My lifelong relationship with dance helped me to develop a constant interest in the industry – especially in teaching children to dance. From a young age, I took dance, helped to teach classes of younger children as I grew up, studied with some amazing people and now have the privilege of working with technology that helps dance schools grow their businesses. It wasn’t a plan, but it has been amazingly prophetic that I am where I am.
These experiences give me a stroll down memory lane in writing blog posts and help me to pull ideas and thoughts of others into viewpoints from me to you.
Twenty Etiquette Basics for Young Dancers is the first in a series of three posts of similar theme that share behaviors, habits, and traits that help dancers take advantage of the amazing lifelong character-building that dance can instill as they grow up in a studio. These are great lists for sharing! Post them in your studio’s dressing room, distribute them in newsletters, or pass them out in welcome packets. Sharing these reminders and tips with your students may help you build potential for classes that run more smoothly and enjoyably for everyone!
Today’s list of twenty etiquette basics for young dancers is mostly common sense or manners that your students are probably (hopefully) taught by their parents. But children and adults often need to be reminded of common sense matters as often as with specific rules, so don’t gloss over these reminders too quickly as common knowledge. You see your students often enough to know that they all don’t necessarily exhibit these behaviors regularly.
20 etiquette basics for young dancers:
- Come prepared. This includes the appropriate dress, shoes, and grooming for participating in your class. Leave dangling or sharp-edged jewelry at home or in your bag.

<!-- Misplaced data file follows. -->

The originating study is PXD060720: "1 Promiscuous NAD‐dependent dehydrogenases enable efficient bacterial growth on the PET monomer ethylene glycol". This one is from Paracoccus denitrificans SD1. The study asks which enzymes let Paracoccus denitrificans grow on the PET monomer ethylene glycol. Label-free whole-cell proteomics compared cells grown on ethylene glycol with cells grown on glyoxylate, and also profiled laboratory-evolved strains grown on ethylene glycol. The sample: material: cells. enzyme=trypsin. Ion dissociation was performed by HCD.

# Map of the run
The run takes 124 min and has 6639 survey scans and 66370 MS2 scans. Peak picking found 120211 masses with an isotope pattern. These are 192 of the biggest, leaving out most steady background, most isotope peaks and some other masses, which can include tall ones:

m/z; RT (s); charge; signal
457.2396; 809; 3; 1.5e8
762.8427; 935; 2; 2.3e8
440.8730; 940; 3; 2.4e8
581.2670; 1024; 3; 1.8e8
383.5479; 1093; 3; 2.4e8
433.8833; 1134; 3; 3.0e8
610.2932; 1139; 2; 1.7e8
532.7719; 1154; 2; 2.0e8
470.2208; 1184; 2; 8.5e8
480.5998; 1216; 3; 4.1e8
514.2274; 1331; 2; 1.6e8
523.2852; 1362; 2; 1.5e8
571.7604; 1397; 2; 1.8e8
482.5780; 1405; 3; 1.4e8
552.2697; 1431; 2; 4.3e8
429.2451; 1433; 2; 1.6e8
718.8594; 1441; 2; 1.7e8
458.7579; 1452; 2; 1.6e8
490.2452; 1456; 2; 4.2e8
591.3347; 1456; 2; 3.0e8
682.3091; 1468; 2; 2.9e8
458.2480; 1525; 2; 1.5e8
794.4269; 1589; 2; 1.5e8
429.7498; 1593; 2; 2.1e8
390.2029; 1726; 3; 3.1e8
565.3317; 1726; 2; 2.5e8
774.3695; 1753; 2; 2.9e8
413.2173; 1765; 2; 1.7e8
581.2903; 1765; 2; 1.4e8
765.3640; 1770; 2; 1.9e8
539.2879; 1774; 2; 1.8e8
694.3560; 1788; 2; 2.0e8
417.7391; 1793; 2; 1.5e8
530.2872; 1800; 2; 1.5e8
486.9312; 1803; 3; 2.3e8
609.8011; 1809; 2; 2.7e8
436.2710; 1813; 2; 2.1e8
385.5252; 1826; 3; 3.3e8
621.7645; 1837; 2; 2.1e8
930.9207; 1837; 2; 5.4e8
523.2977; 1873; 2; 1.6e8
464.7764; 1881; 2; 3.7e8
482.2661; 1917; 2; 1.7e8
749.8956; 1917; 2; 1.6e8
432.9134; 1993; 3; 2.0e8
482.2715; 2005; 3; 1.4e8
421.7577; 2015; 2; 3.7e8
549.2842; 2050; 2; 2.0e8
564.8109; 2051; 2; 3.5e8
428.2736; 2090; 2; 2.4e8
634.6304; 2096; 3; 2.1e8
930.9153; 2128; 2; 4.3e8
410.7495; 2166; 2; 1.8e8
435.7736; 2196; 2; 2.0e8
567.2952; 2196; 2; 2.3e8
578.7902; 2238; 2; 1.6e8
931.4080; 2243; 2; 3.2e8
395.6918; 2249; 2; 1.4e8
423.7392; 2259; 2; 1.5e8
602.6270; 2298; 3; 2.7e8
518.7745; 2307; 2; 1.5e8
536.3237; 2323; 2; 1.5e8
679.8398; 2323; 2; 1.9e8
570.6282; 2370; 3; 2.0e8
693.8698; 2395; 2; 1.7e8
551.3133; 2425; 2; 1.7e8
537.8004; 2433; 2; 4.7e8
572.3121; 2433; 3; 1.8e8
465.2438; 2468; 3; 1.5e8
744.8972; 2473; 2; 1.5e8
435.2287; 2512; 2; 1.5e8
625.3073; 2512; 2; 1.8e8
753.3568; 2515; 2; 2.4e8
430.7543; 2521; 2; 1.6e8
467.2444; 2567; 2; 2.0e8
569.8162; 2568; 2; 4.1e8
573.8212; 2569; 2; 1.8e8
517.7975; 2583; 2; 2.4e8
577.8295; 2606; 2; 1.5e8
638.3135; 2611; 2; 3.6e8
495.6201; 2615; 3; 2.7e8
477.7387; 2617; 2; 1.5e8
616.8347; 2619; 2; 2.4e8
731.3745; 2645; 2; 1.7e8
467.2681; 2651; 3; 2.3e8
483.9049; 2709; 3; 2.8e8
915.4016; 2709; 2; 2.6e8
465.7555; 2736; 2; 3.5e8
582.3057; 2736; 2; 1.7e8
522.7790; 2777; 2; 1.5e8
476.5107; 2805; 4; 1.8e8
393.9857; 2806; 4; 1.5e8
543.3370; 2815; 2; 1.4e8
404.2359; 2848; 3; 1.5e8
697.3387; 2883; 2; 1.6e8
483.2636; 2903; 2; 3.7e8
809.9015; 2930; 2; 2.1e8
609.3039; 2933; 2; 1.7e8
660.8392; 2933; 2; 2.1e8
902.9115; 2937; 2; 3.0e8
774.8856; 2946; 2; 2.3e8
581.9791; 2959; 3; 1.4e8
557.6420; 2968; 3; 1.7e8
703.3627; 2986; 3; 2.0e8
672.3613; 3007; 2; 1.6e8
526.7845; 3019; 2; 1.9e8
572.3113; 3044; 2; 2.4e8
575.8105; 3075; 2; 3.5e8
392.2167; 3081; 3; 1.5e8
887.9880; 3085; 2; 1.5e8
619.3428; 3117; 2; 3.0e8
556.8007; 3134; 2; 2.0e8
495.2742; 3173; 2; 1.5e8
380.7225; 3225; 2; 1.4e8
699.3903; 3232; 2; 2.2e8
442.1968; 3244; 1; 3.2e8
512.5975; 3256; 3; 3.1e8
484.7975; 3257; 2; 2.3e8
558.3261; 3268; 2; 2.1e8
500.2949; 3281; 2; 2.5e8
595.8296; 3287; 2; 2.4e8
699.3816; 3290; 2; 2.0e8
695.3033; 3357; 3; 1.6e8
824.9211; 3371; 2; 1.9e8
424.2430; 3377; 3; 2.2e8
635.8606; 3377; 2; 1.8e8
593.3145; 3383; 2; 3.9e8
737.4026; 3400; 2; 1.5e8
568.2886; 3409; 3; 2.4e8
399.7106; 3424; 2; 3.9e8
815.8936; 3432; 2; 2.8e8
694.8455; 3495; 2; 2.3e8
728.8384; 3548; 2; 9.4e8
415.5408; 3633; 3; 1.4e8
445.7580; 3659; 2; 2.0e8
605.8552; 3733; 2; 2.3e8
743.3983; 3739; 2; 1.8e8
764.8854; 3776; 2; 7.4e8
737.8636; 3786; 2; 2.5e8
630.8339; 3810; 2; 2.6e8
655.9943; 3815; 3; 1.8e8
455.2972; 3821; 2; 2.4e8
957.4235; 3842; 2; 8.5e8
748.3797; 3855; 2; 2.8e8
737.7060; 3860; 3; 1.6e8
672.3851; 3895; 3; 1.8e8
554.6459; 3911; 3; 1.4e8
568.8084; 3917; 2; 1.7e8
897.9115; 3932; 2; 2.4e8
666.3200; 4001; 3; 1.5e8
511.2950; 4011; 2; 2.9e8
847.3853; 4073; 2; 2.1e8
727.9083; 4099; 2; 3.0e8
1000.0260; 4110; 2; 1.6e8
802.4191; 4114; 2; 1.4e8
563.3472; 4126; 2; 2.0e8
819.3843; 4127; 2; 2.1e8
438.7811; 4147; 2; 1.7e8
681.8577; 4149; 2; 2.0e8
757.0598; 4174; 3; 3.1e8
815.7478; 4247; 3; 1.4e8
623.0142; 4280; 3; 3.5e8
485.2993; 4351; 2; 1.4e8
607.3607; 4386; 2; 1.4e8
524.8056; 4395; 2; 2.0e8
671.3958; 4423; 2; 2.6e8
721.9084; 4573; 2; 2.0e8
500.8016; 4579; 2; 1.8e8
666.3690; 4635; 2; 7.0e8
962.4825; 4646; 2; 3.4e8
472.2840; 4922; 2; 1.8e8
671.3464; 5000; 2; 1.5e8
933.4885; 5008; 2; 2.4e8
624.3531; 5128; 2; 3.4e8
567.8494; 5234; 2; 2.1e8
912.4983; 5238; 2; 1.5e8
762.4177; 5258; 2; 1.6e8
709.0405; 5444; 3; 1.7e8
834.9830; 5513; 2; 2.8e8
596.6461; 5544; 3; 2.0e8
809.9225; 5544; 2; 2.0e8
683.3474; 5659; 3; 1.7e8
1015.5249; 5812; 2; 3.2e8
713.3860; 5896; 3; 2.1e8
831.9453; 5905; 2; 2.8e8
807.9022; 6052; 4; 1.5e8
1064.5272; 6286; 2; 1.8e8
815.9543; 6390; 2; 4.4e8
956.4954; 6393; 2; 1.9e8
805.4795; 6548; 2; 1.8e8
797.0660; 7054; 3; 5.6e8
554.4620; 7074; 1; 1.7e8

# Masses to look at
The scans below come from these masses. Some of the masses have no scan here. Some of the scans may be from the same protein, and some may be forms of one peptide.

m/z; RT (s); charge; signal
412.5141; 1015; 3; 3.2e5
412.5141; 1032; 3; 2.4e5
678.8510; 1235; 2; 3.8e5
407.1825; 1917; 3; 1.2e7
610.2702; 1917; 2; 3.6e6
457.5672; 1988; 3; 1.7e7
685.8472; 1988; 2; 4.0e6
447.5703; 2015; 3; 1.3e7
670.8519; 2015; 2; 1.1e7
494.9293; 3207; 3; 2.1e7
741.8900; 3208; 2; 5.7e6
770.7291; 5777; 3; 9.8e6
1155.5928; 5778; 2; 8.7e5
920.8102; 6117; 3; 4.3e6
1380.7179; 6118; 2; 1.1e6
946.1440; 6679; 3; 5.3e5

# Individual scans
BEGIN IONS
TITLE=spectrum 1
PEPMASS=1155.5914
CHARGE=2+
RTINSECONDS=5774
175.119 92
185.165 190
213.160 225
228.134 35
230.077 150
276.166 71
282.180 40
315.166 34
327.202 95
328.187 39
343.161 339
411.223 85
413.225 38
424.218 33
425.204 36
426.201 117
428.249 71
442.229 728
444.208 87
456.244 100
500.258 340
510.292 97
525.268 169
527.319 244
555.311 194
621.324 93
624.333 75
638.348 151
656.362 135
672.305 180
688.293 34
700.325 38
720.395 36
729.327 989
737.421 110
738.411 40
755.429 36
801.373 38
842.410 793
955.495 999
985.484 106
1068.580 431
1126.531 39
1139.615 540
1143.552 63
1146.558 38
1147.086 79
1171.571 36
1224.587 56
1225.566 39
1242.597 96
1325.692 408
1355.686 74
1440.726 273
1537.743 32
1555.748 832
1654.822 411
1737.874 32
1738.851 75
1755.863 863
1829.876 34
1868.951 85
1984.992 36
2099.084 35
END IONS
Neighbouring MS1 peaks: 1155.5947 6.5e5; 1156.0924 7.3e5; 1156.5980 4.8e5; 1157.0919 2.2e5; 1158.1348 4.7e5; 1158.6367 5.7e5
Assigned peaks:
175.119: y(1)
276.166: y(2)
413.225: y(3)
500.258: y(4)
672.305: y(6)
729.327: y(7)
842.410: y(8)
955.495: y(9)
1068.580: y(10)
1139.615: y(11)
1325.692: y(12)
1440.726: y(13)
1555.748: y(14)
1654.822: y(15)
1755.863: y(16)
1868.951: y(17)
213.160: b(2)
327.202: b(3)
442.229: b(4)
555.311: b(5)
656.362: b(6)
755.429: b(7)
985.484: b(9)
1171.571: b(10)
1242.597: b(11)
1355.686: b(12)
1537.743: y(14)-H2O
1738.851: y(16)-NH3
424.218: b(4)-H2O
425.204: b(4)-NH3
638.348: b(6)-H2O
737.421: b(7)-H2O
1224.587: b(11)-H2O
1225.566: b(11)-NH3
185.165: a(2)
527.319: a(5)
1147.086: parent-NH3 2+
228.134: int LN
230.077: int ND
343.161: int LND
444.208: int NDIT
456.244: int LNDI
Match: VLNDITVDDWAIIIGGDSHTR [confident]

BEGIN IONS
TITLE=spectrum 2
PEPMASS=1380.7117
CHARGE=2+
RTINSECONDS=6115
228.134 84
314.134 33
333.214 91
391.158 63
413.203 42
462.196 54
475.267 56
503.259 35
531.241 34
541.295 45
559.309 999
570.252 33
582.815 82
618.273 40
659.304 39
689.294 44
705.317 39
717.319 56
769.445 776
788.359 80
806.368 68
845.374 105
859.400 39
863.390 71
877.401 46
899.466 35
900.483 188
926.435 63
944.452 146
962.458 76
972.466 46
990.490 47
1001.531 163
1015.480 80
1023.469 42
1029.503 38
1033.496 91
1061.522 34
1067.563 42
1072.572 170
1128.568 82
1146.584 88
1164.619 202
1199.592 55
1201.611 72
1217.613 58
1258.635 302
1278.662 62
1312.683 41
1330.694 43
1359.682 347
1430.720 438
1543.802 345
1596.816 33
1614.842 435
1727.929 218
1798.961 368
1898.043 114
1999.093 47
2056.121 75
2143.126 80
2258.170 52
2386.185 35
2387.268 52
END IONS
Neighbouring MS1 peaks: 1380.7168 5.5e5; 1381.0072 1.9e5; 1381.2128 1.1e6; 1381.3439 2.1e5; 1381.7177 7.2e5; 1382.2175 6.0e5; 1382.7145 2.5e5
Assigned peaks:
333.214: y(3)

- Leave food and drinks (unless your teachers OKs a closed water bottle) out of the dance space.
- Don’t chew gum in the dance space. It’s rude to those around you and actually unsafe for to do while you’re dancing.
- Never wear dance shoes outside the studio or wear street shoes inside the studio.
- Before stepping onto the dance floor with tap shoes, check your shoes for loose screws.
- Come to class showered and with brushed teeth or freshened breath.
- Use a dressing room, if one is available, for the personal items you have with you but don’t need for dance class. If a dressing room isn’t available, leave personal items at the back or sides of unused studio walls.
- Turn off and stow your cell phone. You have no use for your device during class. Completely silence it by turning it off – not simply setting it to vibrate – so that it will not disrupt class from your bag.
- Don’t arrive late. If this cannot be avoided, enter the class very quietly.
- Don’t leave class early. If you cannot avoid making an early exit, talk to the teacher before class. If your exit is an emergency, do so as quickly and discreetly as possible.
- Don’t talk – not even a whisper – while the teacher is talking.
- Be attentive at all times. Help class move along for everyone by staying attentive in line as you wait your turn.
- Pay attention, participate and follow your teacher’s directions. Listen before asking questions. When you do ask questions, make sure that they are necessary and relevant.
- Approach your class and activities in your class with a good, positive attitude. It helps you and everyone else in your class to learn more quickly and accomplish more.
- Never sit down unless you are instructed to do so.
- Watch your language, even when you mess up. The dance studio is no place for expressing yourself inappropriately.
- Be respectful of others. Allow them the same opportunity you have to learn and participate and space to do it in. The best way to achieve this is to exhibit the Golden Rule at all times.
- Respect the dance studio/space by keeping it clean and neat. Pick up after yourself – trash that you generate or that you see. Make sure your clothes and other personal items are neat and in the appropriate place when you’re in class and when you’re not.
- Don’t use things that are not yours or that you don’t have permission to use. Do not turn things on, off, up, or down in the space without express permission.
- Use good posture. Don’t slouch or hang on the barre (or anywhere else) and be aware of negative body language (like folded arms). After all, dance is about using your body to express a beautiful art form.